As often as you can offer reassurance that they are safe and free from danger.
It’s important for our children to know they can approach us to talk to, even if their question catches you by surprise- you will know what is troubling your child. It is important not to dismiss their concerns. Always acknowledge your child’s concerns and feelings, tell them what they feel is a natural response. They will need reassurance, but also it is important to find out what they have heard and what is causing the worry. The key is trying to understand it from their point of view and this change in viewpoint, you are more likely to provide comfort, understanding and reassurance. Show your child you are listening- give them your full attention and let them know they can talk to you whenever they need to.
Keep it age appropriate
It is important to keep it age appropriate; all children have a right to know what is happening in the world but our role as parents and caregivers is to do this in safe environment so that they don’t become more distressed. Therefore, it is important to watch their reactions and consider their level of fear.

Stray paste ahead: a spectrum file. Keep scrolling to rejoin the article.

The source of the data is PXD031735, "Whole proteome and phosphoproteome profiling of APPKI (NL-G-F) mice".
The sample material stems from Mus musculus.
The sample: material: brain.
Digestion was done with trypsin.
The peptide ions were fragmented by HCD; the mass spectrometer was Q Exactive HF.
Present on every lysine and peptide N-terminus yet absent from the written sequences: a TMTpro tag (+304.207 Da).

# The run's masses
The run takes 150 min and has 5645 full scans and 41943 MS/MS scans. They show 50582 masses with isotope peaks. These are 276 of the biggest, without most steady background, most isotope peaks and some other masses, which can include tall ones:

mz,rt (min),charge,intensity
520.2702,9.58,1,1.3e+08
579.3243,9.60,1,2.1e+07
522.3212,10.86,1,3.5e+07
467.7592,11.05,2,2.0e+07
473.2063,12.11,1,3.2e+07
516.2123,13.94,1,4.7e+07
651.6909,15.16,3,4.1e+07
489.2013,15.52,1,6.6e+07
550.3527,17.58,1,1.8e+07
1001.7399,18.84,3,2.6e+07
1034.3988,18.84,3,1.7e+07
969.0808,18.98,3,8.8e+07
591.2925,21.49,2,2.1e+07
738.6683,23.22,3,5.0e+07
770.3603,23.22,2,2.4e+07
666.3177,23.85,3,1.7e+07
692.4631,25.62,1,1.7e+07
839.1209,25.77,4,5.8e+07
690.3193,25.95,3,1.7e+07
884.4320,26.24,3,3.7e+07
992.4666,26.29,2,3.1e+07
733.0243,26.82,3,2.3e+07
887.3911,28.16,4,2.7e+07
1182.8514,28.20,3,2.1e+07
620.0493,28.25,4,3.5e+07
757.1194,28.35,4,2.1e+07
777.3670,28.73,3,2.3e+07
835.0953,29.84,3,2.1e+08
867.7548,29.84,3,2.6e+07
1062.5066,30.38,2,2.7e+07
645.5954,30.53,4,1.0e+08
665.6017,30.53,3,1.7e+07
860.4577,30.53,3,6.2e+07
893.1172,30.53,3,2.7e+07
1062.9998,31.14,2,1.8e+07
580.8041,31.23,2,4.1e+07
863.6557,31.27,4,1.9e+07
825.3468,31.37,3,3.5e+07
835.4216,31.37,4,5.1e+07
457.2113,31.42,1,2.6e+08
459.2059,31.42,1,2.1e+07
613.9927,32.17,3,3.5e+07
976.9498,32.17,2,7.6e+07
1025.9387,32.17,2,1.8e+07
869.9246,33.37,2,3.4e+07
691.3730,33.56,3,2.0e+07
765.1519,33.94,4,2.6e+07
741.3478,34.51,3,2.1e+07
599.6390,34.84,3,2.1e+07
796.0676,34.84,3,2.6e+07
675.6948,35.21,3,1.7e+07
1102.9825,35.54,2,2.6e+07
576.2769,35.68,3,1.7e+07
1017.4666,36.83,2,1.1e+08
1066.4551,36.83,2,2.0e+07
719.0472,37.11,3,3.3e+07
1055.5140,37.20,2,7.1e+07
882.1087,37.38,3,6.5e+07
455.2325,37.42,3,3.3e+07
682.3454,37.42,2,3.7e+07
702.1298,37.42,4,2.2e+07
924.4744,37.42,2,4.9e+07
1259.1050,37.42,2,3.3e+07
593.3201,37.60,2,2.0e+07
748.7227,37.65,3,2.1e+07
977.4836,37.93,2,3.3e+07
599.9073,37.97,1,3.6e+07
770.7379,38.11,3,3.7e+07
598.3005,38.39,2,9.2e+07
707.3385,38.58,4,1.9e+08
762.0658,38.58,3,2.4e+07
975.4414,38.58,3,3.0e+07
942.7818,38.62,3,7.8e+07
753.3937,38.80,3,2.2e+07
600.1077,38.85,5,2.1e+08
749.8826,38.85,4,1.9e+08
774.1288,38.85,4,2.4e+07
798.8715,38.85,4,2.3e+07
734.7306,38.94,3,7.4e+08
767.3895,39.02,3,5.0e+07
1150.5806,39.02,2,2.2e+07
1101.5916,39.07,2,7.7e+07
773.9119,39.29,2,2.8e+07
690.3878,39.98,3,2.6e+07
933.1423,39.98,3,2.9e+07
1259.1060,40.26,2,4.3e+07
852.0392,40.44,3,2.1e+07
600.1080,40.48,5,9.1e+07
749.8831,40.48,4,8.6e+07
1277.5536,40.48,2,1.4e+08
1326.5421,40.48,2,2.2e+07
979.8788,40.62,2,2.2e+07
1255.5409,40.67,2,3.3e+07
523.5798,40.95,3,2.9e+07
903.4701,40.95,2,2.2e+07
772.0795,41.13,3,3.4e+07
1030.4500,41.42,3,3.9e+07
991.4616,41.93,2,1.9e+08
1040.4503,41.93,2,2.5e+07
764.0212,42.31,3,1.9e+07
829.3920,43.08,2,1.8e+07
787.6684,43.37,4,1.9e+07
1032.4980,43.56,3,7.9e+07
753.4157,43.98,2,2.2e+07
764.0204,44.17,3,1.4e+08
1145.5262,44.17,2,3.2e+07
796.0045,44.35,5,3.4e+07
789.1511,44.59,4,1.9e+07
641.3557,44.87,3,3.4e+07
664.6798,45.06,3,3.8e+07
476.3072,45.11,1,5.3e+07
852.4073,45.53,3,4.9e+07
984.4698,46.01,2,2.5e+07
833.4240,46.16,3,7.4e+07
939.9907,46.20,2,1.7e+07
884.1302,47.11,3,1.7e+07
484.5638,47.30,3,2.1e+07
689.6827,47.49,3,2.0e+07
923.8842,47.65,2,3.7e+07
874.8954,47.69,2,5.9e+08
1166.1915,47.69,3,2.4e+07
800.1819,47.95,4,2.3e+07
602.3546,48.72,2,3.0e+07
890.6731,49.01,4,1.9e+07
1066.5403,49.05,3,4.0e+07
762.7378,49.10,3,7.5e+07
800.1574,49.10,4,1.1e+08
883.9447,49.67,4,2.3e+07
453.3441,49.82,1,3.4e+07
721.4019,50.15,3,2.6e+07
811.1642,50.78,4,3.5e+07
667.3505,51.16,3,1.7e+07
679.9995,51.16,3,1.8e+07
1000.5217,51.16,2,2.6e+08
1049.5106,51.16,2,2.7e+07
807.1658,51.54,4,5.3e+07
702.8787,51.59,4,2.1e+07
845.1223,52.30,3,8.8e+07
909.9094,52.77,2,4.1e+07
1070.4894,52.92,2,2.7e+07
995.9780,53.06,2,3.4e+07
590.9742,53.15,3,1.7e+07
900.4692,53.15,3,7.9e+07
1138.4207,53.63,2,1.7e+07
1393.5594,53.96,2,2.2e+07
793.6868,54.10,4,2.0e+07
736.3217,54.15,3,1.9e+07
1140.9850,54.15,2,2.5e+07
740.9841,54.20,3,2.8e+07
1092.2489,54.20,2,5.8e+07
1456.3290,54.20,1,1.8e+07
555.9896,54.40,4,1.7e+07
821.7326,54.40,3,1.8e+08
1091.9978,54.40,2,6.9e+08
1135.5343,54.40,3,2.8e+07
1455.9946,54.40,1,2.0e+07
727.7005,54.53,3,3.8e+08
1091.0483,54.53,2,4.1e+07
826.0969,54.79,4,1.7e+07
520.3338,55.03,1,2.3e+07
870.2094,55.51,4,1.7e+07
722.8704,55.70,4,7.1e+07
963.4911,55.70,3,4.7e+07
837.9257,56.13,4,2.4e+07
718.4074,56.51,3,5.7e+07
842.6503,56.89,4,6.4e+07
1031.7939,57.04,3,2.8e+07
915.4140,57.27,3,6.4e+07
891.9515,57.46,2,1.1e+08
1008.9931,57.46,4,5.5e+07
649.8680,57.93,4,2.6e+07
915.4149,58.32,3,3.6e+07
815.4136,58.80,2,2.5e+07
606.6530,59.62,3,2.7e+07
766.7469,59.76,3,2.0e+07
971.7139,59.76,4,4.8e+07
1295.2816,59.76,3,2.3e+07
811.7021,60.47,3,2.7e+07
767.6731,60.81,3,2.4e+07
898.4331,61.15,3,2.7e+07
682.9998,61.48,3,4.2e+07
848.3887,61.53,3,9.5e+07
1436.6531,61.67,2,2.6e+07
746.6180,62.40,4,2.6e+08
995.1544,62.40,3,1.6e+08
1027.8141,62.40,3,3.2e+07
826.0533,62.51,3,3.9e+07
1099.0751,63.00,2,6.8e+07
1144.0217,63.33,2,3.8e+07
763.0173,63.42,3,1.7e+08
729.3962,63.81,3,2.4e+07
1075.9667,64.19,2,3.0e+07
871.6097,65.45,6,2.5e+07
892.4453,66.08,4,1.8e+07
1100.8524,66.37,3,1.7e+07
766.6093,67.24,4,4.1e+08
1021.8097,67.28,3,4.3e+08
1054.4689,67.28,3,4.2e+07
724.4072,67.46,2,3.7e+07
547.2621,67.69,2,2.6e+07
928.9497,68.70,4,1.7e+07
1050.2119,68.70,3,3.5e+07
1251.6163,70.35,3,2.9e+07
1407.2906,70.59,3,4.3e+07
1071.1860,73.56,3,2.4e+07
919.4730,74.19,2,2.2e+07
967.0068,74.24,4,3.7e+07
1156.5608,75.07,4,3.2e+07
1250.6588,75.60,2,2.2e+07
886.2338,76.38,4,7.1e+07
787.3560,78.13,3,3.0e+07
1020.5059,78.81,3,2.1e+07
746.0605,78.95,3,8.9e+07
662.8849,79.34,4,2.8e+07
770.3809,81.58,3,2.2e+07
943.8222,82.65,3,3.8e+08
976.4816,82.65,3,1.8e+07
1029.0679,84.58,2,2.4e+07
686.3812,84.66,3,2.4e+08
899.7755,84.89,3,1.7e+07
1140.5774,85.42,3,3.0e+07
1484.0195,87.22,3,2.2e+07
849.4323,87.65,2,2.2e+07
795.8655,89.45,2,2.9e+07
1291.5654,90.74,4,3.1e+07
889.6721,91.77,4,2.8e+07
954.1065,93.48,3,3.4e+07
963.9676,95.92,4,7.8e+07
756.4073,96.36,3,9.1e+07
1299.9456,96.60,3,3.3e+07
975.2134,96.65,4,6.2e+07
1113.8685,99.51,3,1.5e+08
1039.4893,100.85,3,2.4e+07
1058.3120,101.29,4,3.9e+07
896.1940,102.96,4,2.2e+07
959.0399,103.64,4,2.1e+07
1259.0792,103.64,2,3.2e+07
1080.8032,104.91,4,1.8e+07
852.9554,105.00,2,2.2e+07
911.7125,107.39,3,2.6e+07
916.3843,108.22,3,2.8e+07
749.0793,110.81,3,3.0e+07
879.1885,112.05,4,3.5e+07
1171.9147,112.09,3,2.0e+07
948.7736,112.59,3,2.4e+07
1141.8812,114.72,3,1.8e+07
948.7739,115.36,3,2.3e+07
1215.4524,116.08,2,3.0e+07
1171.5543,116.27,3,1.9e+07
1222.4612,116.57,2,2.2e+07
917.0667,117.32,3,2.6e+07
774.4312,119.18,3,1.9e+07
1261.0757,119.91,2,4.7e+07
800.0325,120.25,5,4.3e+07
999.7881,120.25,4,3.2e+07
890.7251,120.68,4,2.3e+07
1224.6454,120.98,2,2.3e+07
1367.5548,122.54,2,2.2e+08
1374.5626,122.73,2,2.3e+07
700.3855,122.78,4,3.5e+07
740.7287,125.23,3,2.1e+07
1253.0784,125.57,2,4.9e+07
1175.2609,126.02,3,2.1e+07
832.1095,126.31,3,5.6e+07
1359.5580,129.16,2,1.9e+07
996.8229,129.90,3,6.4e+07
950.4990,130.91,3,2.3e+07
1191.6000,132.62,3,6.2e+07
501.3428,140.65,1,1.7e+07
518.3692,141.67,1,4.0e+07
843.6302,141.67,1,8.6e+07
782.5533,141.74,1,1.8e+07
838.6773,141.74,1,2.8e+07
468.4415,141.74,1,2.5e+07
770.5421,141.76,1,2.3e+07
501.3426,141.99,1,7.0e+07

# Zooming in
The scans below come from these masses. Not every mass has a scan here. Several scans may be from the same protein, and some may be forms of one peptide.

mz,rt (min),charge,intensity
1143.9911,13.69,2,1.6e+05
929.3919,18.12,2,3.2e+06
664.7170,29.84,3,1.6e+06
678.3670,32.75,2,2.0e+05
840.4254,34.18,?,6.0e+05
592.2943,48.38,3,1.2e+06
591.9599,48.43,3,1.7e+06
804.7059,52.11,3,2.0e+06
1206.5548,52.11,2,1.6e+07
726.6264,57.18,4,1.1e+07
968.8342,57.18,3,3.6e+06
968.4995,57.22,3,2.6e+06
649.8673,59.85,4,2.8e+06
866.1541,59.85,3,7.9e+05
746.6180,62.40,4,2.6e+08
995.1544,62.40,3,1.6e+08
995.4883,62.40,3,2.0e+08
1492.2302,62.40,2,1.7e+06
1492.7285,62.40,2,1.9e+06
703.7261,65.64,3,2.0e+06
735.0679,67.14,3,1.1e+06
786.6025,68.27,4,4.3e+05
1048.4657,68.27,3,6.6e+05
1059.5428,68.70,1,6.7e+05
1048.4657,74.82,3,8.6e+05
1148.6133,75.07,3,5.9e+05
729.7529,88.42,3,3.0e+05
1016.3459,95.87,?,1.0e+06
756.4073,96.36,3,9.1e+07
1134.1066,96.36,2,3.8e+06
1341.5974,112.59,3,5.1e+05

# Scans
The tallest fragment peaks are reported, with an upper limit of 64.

Careful not to discriminate
As we explain the war we need to be careful if what words we use, so that we aren’t causing prejudice or discrimination towards people or countries. Avoid using words such as evil and bad people. Try to focus on compassion and empathy for the families that have been forced to flee their homes. Children will copy what we say, we want to reduce discrimination and bullying. Even though the war is in a distant country, it can still generate discriminate behaviour and language; check your child isn’t experiencing or contributing to bullying, encourage them to tell you or an adult they trust if they have been called names or bullied at school- everyone deserves to feel safe in school and in society. Encourage kindness and support of each other.
Look for the helpers
Remind your child there are people working to help solve the conflict- some you will see; some you won’t be able to see and these people are working very hard to stop the conflict. It maybe helpful to focus on the helpers. It is important with this level of violence children know there are people helping other people, there are others that are showing compassion, kindness, courage, gentleness. Look at the people queuing to give blood, look at the emergency services, look at the people calling for peace. Look for the positive stories. It maybe your child wants to raise money or take part in some positive action for people on Ukraine. Often the sense of doing something, no matter how small can provide great comfort.